On April 29, 2015, Montana Governor Steve Bullock signed Senate Bill 405, referred to as the Montana Health and Economic Livelihood Partnership Act (HELP Act), which expands Medicaid to cover an estimated 70,000 new adults. The legislation authorizes the state Department of Public Health and Human Services (DPHHS) to seek a waiver from CMS to implement the expansion through a Third Party Administrator (TPA), and specifies that the expansion must be implemented in such a way as to ensure enhanced federal matching funds under the Affordable Care Act. DPHHS may exempt certain individuals (such as those with exceptional healthcare needs) from the TPA administered program and the other HELP Act provisions described below, instead enrolling them in traditional Medicaid. The expansion would be effective after the state receives all necessary approvals by the federal government.
Key features of the HELP Act include:
- Third Party Administrator. Montana will contract with a TPA to administer the delivery of and payment for healthcare services to new adults. The TPA will be responsible for establishing networks of healthcare providers, facilitating provider reimbursement on behalf of the state, collecting enrollee premiums, and additional administrative functions such as care coordination.
- Cost Sharing and Premiums. The HELP Act requires new adults to pay the maximum copayment amounts allowed under federal law, and excludes copayments on preventive services, generic drugs, immunizations, and other medically necessary healthcare screenings. The HELP Act also requires enrollees to pay premiums of 2% of monthly income. In accordance with federal law, copayments and premiums combined may not exceed 5% of family income on a quarterly or annual basis. The state Department of Revenue may assess overdue premium payments against an enrollee’s annual income tax. Enrollees above 100% of the federal poverty level who fail to pay premiums within 90 days of notification of the overdue payment may be disenrolled from coverage. An enrollee may reenroll in coverage only after DPHHS has assessed the unpaid premium through the enrollee’s income taxes. It is unclear how often DPHHS will assess unpaid premiums. Individuals who meet specific criteria, such as following healthy behavior plans developed by a provider or the TPA, are exempt from disenrollment for failure to pay premiums.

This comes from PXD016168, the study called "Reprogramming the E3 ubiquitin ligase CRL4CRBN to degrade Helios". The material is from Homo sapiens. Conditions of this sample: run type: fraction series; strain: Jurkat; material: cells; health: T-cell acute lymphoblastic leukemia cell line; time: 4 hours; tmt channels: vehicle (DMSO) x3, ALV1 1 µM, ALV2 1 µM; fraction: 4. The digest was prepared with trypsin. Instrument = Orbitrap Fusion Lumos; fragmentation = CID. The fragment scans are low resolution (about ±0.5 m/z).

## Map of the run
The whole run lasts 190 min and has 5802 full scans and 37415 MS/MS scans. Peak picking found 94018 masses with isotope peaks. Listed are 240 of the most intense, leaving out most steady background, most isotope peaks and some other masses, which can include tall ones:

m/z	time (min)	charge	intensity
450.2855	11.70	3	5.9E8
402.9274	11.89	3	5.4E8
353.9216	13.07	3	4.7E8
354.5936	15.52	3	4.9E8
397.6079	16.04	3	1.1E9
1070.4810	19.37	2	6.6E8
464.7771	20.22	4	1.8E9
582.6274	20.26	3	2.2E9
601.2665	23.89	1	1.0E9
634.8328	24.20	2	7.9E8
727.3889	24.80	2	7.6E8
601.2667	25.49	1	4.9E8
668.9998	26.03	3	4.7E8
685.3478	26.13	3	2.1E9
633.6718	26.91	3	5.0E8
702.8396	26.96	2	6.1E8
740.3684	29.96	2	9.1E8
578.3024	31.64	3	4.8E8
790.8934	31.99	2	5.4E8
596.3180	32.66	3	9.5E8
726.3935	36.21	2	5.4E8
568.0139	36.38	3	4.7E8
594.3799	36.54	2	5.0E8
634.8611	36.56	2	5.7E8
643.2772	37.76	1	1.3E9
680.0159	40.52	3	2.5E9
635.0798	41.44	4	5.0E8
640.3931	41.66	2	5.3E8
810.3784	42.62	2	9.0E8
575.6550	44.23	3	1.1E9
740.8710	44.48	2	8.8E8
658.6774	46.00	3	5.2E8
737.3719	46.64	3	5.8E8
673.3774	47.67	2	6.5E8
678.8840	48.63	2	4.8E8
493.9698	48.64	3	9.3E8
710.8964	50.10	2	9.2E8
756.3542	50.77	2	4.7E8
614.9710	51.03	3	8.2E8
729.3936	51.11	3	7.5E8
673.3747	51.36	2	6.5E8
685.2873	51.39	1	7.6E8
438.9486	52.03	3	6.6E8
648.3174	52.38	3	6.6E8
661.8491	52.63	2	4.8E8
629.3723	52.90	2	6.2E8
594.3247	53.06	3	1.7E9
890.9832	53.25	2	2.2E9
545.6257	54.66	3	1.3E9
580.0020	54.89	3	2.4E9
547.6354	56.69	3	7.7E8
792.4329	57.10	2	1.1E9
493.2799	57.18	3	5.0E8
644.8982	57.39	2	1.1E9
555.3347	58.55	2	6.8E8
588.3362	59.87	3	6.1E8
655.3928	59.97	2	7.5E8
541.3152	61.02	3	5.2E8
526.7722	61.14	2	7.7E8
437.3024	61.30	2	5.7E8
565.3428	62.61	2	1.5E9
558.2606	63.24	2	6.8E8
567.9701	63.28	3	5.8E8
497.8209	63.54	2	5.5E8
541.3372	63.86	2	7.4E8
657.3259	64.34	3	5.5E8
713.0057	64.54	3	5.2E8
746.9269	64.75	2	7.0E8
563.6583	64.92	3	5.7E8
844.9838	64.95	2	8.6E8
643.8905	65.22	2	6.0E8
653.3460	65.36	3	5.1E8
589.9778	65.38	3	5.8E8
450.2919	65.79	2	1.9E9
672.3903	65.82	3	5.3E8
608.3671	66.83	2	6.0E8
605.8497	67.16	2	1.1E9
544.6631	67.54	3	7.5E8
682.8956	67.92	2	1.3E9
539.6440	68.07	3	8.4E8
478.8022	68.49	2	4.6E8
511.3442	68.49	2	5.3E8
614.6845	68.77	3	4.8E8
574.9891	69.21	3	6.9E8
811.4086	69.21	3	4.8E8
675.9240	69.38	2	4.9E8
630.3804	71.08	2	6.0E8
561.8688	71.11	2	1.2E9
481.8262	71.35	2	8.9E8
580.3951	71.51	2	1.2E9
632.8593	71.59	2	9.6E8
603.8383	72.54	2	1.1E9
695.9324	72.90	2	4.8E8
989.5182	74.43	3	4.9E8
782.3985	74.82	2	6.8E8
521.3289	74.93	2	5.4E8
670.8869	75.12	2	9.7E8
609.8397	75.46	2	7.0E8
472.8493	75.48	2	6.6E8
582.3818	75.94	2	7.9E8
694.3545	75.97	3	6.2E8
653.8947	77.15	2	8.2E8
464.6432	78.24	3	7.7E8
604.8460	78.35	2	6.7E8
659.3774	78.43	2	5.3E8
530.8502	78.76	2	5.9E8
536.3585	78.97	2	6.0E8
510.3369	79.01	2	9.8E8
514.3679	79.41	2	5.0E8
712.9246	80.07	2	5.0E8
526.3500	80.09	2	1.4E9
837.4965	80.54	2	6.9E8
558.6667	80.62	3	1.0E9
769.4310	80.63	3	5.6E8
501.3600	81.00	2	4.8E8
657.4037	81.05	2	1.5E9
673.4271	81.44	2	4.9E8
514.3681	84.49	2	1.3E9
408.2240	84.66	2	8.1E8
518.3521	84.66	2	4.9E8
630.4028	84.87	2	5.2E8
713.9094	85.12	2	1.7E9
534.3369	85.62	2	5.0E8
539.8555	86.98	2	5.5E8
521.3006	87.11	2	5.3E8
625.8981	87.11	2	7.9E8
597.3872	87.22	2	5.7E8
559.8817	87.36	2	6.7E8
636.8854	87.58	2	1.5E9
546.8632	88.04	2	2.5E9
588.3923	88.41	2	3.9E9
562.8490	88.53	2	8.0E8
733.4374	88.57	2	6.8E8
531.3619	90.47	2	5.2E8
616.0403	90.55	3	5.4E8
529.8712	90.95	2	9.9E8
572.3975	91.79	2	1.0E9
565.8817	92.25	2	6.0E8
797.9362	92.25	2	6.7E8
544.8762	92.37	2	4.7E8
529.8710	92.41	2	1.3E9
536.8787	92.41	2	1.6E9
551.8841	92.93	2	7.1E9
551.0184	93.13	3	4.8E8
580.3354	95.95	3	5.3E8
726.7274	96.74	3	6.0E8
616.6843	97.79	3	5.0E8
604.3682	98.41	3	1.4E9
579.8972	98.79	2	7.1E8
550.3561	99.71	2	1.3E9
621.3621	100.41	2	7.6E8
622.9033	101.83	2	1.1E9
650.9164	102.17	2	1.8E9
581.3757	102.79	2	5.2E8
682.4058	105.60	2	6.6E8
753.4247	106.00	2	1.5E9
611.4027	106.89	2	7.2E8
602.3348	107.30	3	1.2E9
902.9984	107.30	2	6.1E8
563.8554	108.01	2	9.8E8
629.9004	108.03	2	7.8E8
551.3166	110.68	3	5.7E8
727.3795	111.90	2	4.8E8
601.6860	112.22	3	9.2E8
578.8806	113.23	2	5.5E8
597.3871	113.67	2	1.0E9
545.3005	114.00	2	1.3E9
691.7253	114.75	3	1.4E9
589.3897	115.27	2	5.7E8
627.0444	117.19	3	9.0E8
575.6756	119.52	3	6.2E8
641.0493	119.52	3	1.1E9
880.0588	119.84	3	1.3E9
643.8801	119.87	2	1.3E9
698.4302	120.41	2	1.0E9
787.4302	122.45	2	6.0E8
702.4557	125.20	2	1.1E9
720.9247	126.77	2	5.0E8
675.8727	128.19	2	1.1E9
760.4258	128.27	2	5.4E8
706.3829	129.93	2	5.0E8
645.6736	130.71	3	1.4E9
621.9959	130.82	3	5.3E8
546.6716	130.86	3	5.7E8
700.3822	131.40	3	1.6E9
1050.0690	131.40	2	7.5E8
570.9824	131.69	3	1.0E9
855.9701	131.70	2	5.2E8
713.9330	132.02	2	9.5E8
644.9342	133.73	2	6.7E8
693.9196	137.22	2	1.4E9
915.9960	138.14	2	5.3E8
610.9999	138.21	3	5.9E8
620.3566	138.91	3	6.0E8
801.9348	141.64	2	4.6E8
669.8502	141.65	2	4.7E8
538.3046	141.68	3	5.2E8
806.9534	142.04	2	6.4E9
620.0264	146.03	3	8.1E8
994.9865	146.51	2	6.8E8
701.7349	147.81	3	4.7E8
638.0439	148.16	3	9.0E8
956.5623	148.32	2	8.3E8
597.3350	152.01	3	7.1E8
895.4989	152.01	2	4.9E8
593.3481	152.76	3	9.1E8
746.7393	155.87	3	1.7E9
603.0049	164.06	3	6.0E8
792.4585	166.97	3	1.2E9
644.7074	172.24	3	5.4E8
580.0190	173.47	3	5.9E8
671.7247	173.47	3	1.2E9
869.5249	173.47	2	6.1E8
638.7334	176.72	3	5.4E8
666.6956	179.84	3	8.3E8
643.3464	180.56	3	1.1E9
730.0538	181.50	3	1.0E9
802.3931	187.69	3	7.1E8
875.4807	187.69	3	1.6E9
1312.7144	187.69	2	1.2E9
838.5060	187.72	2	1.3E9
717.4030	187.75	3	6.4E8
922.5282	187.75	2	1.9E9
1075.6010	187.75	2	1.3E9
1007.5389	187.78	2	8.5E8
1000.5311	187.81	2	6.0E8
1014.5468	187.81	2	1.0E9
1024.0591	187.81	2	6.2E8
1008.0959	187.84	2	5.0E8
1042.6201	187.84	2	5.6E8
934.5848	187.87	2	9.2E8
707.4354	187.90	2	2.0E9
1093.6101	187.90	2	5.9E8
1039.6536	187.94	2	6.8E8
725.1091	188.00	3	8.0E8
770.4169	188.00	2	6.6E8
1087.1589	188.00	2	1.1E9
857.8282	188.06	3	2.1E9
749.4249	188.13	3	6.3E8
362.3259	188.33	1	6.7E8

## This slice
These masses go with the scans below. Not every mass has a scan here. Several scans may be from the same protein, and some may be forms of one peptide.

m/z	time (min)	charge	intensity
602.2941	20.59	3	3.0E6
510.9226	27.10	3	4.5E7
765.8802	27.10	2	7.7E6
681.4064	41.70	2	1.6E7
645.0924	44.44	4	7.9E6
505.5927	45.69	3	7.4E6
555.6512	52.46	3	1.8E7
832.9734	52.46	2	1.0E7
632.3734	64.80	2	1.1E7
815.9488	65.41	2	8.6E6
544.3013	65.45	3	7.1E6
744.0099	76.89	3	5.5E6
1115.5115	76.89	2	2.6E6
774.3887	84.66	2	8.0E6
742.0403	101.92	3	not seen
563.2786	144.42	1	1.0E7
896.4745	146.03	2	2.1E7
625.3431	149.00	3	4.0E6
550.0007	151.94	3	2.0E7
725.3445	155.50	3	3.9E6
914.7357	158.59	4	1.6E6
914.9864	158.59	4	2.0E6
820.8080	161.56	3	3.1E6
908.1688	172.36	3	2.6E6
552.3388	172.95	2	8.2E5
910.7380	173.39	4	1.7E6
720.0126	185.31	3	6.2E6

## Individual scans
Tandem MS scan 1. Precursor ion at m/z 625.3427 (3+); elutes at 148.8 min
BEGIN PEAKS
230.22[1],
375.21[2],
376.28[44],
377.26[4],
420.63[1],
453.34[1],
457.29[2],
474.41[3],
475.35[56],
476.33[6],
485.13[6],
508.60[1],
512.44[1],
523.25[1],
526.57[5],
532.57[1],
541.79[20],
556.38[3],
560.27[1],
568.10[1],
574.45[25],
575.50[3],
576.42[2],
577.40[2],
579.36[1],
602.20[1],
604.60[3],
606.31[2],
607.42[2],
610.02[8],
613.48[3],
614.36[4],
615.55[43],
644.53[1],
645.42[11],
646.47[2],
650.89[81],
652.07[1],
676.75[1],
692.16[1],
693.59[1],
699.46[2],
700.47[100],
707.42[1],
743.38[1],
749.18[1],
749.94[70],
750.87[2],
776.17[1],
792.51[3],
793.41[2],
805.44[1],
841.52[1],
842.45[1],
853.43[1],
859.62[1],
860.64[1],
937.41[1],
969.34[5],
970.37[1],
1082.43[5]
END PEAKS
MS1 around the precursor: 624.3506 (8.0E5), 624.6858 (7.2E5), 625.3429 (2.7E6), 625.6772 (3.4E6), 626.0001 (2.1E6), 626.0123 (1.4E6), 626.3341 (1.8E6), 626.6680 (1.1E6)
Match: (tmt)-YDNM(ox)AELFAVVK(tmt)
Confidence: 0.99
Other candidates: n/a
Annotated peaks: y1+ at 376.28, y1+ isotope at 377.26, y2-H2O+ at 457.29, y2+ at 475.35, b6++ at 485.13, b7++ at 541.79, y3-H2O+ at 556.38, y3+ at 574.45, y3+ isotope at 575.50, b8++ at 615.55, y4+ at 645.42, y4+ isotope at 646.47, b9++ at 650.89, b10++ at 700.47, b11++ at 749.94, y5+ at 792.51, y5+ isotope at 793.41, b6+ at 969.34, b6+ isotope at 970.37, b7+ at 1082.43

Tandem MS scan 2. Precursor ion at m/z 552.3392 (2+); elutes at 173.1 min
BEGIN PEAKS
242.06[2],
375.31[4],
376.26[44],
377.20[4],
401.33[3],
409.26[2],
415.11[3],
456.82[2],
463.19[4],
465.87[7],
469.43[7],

- Taxpayer Integrity Fee. The legislation amends the state tax code to impose a fee of $100 per month for HELP Act enrollees with substantial assets (defined as assets exceeding a primary residence, one vehicle and $50,000 in cash or cash equivalent) and who are taxpayers. The fee increases by $4 per month for each $1,000 in assets over the value of the assets described above.
- Workforce Development. The HELP Act authorizes and funds a new voluntary workforce development program for expansion enrollees, aimed at matching individuals with jobs and workforce development opportunities to increase earning capacity, economic stability and self-sufficiency.
Finally, the HELP Act authorizes DPHHS to pursue Medicaid delivery reform efforts such as primary care case management, patient-centered medical homes, accountable care organizations, and health homes for individuals with behavioral health or other chronic conditions. The HELP Act also authorizes medical malpractice reforms.
Montana’s expansion legislation follows on previous state proposals pursuing expansion waivers for alternative coverage models that include premiums and cost sharing. Montana is the first State to use a TPA arrangement to implement a Medicaid expansion. The approach is modeled after the State’s existing TPA arrangement under the Healthy Montana Kids program. Montana also notably is the first state to appropriate funds (more than $1.7 million) to implement a workforce development program in conjunction with expansion.